By Fr. Glenn JonesSo these days we find ourselves in the midst of a health crisis … spawning an economic and financial crisis in its wake. Tanking markets. Fear, uncertainty, trepidation, worry. Isolation against an invisible enemy. Empty streets. Vacant airports. Closures. Shortages. Unemployment. Lockdowns. Dire forecasts. Flattening, but extending, “the curve”.…Opportunity.One of the most pervasive misconceptions about the divine is that, if we are good people, God should make everything hunky-dory for us all the time. Well, for one thing, who among us is truly good? Even Jesus challenged His interlocutor: “Why do you call me good? No one is good but God alone” (Mark 10:18) … in one sense asking the young man: “Do you recognize me?” But more broadly, who among us has never known hardship of some kind? O whiney Christian, who in the Bible did not go through proverbial fire to reach greater holiness … greater happiness, the fruit of holiness? Abraham? Jacob? Moses? Nope. David or Solomon? Uh-uh. The prophets? Ever get thrown down a cistern like Jeremiah?How about the New Testament? John the Baptist? Lost his head. The apostles? Tortured and murdered. Jesus own mother?; certainly God would spare her? Watched her Son die on a cross. How about God’s own beloved child? Beaten, scourged, reviled, crucified. Christian saints? Nope … not a one; in fact, hardship proved their sanctity.On a related note, very many churches have closed in order to help with slowing the spread of the coronavirus. A misconception that many pious have subsequently raised is: “God wouldn’t allow people in church—His house!—to be infected!” Well, using that logic, He wouldn’t allow a church to burn either. But … remember Notre Dame? Or the tragic church shootings of recent times. The martyrdom of Bishop St. Thomas Becket, slain before the altar? Or the martyrdom of Bishop St. Oscar Romero in 1980, gunned down while celebrating Mass? Or, even more recently, 85-year-old Father Jacques Hamel in 2016 … throat slit at the altar?As God is Creator, physical laws are His laws as well … and the coronavirus will act in accordance with those laws. Therefore, like Jesus, we are not to “put the Lord to the test” just as He did not throw Himself off of the temple (Matthew 4:5-7) … just as we wouldn’t go into a burning church simply because it’s our regularly-scheduled service.So … where’s this “opportunity” I mentioned. After all, hardships are hardly appealing. But, as the saints proved themselves and their faith in hardship, we, too, are called to remain faithful and charitable now more than ever. That is the major theme of the story of Job—that even the good may suffer even extreme loss and trial, but the righteous man/woman remains faithful nonetheless … to be rewarded by God beyond measure for that fidelity. Christians remember in times of difficulty that we are not to despair … not to love the consolations of God more than the God of consolations. He tells us: “I will put [them] into the fire, and refine them as one refines silver, and test them as gold is tested.They will call on my name, and I will answer them. I will say, ‘They are my people’; and they will say, ‘The LORD is my God.’” (Zecariah 13:9)We must look beyond the present moment toward the final goal. After all, what worthwhile thing does not require effort and trial? As St. Paul wrote: “I consider that the sufferings of this present time are not worth comparing with the glory that is to be revealed to us.” (Romans 8:18) Even Jesus did not receive all that He requested in prayer … praying for deliverance from His coming passion just before His arrest. And yet, more importantly, He provided example for us in also praying to the Father: “Not my will, but thine, be done.” (Luke 22:42) That is perhaps the greatest prayer of all—that we ask that God’s will be done through us, for His will IS the Good. And His will is accomplished through us when we continue in faith, and live according to His Word.Poor disciples … poor soldiers of God we would be if we fled from difficulty and hardship. Our situation today seems dire because we live in such a time and society of plenty and ease relative to times before ours. But the higher we are, the farther it is to fall. Yet someone from a poor country might be unimpressed, and ask: “What’s the big deal? You’re still living a lot better than WE do!” Perspective … perspective.Yes, when the going gets tough … the tough get going! The philosopher Friedrich Nietzsche famously said: “That which does not kill us makes us stronger.” And so … yes, with trial comes opportunity … to teach our youth resilience, determination, strength, wise preparation, and—perhaps most of all—charity. To prove ourselves in faith, refusing to capitulate in the face of challenge. To look into hardship and say with Edmond Dantes: “Do your worst, for I shall do mine!” To be able to proclaim with St. Paul at the terminus of this situation: “I have fought the good fight, I have finished the race, I have kept the faith.” (2 Timothy 4:7) To be lights to the world in times of the darkness of doubt through charity and kindness, for the paradox of charity is that the more we empty ourselves to help others, the more we ourselves are filled. For those temporarily without church services, consider meditating on the “Song of Songs”, a.k.a., “the Song of Solomon” in the Bible. It begins as a romantic dialogue of two lovers, followed by the bride’s emptiness when the bridegroom is lost: “I sought him whom my soul loves; I sought him, but found him not; I called him, but he gave no answer.” (Song of Solomon 3:1). That is how Christians might feel at the present moment: where is the bridegroom? But then … reunion, and intensified love: “I found him whom my soul loves. I held him, and would not let him go…” (Solomon 3:3-4) The eternal embrace of bride and bridegroom.Does God ever forget us? Of course not. “Can a mother forget her infant, be without tenderness for the child of her womb? Even should she forget, I will never forget you. See, upon the palms of my hands I have written your name…” (Isaiah 49:15-16) God is nearer to us than we are to ourselves … and so let us come ever nearer to Him, proving ourselves by loving God and neighbor, especially in trying times … for “Jesus, I trust in You.”Therefore, since we are surrounded by so great a cloud of witnesses…let us run with perseverance the race that is set before us, looking to Jesus the pioneer and perfecter of our faith, who for the joy that was set before him endured the cross… and is seated at the right hand of the throne of God. (Hebrews 12:1-2)Rev. Glenn Jones is the Vicar General of the Archdiocese of Santa Fe and former pastor of Immaculate Heart of Mary Catholic Church in Los Alamos.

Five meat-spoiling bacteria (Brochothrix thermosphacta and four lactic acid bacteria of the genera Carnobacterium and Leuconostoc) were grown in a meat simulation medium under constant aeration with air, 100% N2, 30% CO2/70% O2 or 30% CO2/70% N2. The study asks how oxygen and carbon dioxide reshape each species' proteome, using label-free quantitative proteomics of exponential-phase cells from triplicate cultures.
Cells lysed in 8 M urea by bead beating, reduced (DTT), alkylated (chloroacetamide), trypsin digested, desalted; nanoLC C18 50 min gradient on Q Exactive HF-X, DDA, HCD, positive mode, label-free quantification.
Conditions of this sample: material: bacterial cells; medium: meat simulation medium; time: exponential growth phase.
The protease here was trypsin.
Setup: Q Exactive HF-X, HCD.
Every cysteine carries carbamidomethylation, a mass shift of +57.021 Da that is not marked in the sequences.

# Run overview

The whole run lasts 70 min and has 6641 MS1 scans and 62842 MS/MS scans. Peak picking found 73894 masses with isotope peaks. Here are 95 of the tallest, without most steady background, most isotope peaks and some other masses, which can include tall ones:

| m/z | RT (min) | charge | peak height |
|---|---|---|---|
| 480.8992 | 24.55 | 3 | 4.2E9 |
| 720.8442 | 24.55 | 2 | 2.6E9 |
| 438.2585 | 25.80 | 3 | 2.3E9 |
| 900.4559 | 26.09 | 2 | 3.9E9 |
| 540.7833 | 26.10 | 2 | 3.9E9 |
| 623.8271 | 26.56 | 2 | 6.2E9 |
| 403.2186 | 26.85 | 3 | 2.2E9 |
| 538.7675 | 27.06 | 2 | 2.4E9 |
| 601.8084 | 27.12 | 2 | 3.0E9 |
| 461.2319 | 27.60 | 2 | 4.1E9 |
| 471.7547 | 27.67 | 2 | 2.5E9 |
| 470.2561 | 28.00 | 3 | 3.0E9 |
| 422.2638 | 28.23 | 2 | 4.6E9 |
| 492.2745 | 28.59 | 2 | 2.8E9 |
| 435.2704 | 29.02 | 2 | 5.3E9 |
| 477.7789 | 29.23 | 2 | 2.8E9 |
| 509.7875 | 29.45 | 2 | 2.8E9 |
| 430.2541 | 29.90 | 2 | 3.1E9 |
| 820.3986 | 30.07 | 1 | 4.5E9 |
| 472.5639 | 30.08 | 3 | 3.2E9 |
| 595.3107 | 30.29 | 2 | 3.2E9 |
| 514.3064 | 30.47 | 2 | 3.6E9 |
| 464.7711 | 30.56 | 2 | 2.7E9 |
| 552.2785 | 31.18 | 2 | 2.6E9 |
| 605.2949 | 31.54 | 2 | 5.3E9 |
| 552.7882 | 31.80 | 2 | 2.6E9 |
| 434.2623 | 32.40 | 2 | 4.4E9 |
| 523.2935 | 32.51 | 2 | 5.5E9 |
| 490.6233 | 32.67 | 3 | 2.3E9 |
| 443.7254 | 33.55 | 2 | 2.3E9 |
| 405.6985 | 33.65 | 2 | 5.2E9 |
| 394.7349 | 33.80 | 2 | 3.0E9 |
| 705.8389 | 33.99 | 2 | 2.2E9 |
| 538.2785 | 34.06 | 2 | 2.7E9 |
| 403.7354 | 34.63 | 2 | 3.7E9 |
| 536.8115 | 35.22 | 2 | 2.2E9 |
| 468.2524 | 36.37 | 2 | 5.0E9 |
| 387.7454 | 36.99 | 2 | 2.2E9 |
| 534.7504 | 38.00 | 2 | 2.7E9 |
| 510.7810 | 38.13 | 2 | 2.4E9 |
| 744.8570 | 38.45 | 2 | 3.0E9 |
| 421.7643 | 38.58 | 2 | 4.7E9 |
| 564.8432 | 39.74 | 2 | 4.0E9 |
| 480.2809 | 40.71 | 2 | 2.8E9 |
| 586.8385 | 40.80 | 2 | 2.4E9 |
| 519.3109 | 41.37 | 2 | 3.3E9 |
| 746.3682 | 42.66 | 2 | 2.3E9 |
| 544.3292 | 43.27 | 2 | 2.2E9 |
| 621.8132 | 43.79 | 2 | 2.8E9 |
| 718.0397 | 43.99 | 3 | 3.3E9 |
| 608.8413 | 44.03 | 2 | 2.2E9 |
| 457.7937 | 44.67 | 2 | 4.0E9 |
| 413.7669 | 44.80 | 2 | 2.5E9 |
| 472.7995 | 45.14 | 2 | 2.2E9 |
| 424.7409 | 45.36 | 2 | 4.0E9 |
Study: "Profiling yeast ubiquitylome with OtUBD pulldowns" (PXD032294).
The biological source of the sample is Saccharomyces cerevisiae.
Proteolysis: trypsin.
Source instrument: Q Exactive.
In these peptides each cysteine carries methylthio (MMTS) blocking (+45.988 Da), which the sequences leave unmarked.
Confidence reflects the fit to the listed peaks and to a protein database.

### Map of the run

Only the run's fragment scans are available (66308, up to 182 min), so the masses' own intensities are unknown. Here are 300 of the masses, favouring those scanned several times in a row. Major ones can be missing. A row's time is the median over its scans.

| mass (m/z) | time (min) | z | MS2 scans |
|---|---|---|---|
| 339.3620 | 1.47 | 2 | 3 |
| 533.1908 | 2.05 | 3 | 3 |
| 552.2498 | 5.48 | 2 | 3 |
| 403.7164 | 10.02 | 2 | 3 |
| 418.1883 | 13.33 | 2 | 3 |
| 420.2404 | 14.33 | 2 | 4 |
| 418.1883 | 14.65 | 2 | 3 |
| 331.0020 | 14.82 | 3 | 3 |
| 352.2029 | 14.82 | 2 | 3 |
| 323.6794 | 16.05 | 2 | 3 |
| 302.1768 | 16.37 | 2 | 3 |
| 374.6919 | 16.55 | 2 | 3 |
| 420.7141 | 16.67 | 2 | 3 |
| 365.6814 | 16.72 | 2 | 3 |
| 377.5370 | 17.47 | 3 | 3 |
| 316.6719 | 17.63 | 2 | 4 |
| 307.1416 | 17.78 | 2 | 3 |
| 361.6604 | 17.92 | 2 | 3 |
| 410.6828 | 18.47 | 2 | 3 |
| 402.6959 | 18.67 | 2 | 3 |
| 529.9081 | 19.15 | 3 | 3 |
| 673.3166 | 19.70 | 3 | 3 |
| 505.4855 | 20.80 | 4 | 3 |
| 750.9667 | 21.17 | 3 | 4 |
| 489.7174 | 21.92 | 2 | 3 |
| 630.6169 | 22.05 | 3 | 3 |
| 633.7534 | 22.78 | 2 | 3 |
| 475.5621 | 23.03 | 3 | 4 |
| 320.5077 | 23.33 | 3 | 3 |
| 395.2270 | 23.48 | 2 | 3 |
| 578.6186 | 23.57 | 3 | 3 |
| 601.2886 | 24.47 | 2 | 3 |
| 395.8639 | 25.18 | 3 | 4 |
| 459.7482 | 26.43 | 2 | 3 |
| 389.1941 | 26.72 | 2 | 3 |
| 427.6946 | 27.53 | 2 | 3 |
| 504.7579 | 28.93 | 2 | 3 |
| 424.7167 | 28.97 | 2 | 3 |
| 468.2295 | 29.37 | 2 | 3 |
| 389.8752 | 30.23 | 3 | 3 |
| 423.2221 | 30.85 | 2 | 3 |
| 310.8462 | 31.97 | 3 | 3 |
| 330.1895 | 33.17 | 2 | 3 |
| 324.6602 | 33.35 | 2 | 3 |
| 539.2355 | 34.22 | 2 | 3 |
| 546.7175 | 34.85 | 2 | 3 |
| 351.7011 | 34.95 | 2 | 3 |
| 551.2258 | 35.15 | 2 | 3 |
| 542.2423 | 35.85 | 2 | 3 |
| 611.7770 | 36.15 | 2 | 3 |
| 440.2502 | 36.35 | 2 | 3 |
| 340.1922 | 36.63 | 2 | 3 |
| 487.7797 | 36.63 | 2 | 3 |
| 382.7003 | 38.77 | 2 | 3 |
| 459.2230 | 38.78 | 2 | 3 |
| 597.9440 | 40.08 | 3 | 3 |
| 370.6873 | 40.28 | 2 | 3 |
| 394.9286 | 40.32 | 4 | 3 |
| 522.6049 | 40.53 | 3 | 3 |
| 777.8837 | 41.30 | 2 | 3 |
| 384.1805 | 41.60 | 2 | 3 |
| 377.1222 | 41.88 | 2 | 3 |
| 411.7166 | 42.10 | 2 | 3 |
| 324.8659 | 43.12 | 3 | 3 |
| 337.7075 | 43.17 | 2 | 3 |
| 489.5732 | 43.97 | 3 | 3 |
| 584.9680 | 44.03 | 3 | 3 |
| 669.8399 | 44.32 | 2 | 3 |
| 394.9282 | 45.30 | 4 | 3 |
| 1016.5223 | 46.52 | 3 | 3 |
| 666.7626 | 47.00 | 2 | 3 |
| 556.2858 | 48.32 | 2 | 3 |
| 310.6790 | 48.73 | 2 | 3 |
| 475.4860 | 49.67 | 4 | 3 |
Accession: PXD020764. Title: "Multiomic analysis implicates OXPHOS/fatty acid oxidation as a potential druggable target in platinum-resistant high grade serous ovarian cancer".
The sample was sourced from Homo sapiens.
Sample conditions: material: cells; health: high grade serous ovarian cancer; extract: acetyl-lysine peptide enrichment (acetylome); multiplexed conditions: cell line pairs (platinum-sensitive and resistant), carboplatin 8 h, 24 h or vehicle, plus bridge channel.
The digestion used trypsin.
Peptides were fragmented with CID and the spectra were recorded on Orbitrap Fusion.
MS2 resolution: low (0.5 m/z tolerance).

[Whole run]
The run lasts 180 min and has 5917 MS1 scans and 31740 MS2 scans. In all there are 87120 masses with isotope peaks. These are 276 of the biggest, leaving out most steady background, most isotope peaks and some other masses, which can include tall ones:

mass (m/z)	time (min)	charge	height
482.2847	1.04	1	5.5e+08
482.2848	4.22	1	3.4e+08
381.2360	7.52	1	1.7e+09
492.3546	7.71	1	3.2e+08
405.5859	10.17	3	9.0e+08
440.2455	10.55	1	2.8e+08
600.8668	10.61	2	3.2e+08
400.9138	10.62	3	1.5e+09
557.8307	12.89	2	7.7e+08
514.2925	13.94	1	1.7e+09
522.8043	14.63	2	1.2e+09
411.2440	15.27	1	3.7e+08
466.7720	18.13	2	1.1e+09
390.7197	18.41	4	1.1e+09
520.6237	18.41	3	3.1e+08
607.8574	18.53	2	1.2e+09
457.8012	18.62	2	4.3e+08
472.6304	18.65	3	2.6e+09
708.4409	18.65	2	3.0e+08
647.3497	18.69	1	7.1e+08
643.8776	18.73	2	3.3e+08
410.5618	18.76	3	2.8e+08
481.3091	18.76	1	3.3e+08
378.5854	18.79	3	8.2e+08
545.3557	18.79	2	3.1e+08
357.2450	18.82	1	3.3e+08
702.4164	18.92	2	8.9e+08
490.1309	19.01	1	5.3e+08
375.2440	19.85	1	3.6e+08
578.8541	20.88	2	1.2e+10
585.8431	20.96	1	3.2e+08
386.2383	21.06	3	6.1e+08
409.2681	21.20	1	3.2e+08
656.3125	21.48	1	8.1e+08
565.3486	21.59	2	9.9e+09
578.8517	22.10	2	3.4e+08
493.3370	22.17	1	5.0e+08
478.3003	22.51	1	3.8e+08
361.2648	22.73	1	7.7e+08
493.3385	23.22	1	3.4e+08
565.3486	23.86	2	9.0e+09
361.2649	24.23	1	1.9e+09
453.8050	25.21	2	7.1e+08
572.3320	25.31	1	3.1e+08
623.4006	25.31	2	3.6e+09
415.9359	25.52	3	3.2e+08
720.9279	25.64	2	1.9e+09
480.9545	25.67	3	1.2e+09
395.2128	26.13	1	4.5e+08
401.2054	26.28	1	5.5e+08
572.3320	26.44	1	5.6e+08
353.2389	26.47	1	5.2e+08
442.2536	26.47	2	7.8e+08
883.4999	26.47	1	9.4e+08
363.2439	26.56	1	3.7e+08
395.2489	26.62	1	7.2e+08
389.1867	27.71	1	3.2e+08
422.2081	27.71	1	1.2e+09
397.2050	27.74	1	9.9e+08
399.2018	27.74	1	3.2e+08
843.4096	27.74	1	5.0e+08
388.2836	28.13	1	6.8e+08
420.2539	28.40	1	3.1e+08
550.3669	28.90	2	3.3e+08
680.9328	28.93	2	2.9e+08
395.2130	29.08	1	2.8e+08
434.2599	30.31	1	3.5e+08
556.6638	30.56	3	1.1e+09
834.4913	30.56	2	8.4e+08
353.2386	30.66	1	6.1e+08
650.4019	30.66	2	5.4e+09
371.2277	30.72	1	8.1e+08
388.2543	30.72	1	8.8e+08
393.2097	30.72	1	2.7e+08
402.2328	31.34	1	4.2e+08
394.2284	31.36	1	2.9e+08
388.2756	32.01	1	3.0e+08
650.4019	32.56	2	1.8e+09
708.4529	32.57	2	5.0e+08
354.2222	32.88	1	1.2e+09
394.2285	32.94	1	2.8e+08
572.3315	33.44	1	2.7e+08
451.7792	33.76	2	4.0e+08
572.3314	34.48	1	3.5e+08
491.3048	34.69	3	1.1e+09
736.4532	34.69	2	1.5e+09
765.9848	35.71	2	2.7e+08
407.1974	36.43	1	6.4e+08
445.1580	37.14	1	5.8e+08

See also:Conte doubts Chelsea are targeting SanchezBarkley set for first Chelsea outing in game against QPRFabregas and Cahill nursing slight injuriesConte: Youngster Hudson-Odoi not ready yet Embed from Getty ImagesAntonio Conte says Chelsea’s goalscoring problems go way beyond Alvaro Morata’s barren spell.The Spaniard has 10 goals in 20 Premier League appearance, but he has not found the net in his past five games, including the 0-0 draw with Leicester at Stamford Bridge on Saturday.AdChoices广告Morata’s last goal came against Brighton on Boxing Day, but the Blues have also not scored in their past three matches – all of which have ended 0-0.Conte, who has been quick to defend the 25-year-old summer signing in recent weeks, said: “I think the problem is for the team, not only for Morata.“Compare last season and we are conceding less and showing great solidity defensively, but we are not showing great quality in our finishing.“We have had chances to score but have not taken chances. We have to improve this aspect, but the problem is not only for Morata and [Michy] Batshuayi. We have to improve the finishing.” Follow West London Sport on TwitterFind us on Facebook